This gallery introduces cultures of South and Southeast Asia. South Asia includes the Republic of India, Pakistan, Bangladesh, Nepal, Bhutan, and Sri Lanka. Southeast Asia refers to Indochina and the surrounding islands. This gallery is divided into two sections: The first section features South Asian objects, and the second Cambodian, Vietnamese, and other Southeast Asian objects.

South Asia, which is often referred to as the Indian subcontinent, is as large as Europe (excluding Russia) and has long fostered diverse nationalities and culture. Its northwestern portion around the Indus River experienced multiple invasions by Aryans, Greeks, and a number of other ethnic groups from Central Asia, resulting in a great fusion of diverse cultures. In the Ganges River region, important political, religious and cultural centers flourished from ancient times based on abundant natural resources.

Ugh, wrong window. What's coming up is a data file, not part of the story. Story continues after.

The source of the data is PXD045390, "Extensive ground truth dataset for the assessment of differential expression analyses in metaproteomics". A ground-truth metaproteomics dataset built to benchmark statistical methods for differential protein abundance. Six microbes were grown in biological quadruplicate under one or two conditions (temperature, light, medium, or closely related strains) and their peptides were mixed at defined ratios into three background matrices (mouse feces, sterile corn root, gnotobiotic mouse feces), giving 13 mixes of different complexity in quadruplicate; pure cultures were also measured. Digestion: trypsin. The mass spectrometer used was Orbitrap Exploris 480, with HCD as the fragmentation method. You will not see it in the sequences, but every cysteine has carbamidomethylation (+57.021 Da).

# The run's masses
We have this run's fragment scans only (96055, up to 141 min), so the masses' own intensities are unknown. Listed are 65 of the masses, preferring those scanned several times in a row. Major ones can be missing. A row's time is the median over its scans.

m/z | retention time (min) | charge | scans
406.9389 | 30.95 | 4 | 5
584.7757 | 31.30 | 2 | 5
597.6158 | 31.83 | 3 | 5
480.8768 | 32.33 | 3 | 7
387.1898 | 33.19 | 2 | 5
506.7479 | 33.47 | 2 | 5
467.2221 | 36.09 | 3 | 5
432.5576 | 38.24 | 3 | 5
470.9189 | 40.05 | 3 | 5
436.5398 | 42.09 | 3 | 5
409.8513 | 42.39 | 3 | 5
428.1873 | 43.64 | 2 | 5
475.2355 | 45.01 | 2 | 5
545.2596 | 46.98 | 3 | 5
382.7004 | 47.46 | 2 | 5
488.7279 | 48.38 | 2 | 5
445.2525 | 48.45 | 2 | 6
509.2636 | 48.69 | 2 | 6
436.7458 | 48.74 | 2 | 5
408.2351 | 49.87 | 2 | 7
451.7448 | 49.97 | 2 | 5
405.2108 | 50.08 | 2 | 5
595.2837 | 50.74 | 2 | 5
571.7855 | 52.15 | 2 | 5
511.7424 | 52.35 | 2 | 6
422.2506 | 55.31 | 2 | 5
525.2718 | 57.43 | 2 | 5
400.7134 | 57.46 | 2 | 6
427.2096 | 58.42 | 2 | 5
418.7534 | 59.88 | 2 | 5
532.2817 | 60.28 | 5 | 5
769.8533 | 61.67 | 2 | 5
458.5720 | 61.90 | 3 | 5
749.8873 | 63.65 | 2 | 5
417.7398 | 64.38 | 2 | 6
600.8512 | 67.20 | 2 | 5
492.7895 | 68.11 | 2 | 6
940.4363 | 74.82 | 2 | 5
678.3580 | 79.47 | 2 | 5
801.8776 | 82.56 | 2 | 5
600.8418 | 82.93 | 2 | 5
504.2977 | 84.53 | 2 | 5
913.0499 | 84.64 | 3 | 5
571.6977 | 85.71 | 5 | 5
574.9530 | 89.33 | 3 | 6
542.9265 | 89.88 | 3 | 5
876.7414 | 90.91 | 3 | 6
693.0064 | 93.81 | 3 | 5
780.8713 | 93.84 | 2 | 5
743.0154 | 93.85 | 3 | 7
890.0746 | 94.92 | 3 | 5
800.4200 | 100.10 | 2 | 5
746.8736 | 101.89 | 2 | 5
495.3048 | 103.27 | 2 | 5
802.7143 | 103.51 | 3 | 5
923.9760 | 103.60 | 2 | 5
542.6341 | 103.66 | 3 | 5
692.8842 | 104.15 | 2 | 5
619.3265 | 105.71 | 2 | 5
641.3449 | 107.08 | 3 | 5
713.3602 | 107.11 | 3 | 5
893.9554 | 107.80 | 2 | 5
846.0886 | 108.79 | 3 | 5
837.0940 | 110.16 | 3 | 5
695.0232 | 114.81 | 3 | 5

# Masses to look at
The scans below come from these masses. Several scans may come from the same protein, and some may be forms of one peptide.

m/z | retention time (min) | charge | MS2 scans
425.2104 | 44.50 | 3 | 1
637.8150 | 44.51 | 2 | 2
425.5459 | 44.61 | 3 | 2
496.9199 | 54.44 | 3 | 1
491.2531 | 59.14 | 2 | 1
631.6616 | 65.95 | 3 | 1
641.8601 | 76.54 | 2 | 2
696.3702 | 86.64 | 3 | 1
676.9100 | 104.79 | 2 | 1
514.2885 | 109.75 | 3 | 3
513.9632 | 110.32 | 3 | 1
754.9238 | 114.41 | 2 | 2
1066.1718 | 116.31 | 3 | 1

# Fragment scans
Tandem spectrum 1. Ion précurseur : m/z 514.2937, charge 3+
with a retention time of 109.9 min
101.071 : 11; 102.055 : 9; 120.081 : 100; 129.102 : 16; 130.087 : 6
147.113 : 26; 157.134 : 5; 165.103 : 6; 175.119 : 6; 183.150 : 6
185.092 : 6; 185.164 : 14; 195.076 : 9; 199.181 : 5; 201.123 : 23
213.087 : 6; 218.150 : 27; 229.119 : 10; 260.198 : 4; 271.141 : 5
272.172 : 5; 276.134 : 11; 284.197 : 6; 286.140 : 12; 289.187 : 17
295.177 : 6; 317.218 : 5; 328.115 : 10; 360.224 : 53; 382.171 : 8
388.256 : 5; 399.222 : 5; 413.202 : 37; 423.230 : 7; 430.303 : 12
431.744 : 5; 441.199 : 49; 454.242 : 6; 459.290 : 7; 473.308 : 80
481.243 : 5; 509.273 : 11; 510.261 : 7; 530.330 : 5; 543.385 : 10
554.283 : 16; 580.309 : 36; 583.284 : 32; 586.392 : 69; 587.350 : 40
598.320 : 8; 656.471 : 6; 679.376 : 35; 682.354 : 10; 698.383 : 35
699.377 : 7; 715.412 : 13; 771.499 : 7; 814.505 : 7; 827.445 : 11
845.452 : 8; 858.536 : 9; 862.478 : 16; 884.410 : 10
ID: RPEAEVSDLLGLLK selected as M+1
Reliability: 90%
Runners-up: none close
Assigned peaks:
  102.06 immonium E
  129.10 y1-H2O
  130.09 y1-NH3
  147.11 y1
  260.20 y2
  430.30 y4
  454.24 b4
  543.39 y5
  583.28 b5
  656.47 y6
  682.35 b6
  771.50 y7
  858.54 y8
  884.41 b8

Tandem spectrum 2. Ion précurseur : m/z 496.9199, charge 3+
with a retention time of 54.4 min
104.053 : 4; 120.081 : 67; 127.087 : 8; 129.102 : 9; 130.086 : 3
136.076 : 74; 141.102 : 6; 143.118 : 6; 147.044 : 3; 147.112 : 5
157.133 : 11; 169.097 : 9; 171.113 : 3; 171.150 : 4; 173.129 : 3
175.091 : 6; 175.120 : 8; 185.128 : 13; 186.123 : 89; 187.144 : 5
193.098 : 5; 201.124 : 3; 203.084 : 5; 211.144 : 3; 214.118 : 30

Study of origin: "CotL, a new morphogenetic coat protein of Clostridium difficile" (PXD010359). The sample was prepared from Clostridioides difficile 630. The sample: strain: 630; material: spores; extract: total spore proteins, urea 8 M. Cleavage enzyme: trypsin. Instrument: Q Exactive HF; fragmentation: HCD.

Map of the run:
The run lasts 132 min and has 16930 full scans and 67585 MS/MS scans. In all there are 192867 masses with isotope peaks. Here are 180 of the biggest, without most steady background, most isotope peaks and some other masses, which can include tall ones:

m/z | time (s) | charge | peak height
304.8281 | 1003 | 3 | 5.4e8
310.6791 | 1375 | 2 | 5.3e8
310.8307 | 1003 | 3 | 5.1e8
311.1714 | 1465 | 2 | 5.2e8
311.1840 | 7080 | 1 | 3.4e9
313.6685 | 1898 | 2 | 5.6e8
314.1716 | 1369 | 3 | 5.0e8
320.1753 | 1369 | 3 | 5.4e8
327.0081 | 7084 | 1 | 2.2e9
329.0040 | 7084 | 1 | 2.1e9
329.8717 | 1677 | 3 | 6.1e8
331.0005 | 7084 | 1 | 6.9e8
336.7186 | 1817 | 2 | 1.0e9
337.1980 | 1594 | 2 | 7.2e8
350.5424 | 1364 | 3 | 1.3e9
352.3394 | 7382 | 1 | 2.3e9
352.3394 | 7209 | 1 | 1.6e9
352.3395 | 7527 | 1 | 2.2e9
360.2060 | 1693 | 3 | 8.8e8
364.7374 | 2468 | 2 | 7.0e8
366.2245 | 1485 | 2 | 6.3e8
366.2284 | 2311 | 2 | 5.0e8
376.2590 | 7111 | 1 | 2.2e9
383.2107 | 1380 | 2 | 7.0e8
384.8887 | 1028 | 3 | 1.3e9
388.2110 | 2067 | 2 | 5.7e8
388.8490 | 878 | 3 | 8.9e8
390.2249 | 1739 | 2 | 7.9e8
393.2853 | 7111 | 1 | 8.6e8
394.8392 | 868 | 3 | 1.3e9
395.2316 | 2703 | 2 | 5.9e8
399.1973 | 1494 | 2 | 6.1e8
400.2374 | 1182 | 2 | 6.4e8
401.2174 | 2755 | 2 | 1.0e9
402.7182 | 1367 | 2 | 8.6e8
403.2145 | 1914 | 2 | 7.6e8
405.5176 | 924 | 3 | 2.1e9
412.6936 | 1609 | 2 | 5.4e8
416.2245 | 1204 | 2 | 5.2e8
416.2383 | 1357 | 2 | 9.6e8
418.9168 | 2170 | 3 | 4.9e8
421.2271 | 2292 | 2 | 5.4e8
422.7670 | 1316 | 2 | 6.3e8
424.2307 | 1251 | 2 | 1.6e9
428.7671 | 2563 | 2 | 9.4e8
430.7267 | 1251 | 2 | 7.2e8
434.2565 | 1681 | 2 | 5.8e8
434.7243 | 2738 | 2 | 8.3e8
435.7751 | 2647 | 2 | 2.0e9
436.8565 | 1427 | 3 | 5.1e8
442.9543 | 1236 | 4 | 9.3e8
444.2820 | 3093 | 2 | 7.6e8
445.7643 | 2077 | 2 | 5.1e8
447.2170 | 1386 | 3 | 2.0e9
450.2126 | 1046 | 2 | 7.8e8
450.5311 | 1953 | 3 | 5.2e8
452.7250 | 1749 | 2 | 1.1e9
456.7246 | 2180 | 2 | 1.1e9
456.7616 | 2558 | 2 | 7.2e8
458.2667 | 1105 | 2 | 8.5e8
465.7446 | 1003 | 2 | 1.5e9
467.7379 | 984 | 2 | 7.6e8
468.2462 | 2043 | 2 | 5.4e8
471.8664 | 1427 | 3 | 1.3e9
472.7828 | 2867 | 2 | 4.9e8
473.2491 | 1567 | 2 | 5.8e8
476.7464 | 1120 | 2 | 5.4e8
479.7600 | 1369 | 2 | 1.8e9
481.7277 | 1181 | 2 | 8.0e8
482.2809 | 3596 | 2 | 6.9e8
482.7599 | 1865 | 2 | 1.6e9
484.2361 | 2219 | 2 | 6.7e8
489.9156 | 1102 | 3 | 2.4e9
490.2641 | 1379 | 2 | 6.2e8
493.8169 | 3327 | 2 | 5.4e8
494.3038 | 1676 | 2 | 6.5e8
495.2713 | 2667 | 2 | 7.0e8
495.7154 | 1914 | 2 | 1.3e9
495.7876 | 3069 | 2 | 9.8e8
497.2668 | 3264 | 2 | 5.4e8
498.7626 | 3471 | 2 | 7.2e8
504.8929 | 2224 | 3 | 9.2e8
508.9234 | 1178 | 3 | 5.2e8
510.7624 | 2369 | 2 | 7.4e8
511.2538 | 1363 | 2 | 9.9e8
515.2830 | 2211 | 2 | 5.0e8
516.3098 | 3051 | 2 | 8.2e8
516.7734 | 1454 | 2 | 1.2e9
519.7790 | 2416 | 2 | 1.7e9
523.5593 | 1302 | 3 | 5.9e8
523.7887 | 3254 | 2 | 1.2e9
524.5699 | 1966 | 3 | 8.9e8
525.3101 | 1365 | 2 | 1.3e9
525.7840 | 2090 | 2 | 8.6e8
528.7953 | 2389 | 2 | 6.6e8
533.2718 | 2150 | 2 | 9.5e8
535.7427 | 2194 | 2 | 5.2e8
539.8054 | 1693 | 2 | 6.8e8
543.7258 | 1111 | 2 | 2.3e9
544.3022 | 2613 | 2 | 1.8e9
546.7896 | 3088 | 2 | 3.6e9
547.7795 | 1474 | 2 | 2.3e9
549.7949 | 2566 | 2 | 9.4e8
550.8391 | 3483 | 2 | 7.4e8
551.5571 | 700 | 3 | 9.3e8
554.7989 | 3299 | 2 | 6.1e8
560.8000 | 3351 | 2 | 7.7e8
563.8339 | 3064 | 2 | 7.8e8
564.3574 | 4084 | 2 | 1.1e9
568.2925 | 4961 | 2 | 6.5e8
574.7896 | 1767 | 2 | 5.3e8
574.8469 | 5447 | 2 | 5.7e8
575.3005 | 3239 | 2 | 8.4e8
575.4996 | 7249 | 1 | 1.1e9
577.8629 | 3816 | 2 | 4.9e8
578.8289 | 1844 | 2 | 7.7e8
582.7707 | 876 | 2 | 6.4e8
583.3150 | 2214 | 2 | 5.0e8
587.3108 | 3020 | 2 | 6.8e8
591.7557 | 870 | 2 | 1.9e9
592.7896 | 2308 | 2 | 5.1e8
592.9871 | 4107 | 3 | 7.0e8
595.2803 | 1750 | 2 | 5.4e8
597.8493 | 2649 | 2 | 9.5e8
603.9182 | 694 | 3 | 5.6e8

In the western part of India, a series of maritime trade centers developed along the coastal area and cave temples were constructed in the mountainous areas around the Deccan Plateau. In South India flourished a Dravidian culture that has cultivated its own characteristics distinct from the Aryan culture in the north. Southeast Asia established distinctive cultures by selectively absorbing Indian and Chinese influences to complement its indigenous traditions. Through the active maritime trade with India, various religions, political and social systems, and scripts were transmitted to Southeast Asia. Around the tenth century, unique regional characteristics began to manifest in Southeast Asia together with a decline of Indian and Chinese influences.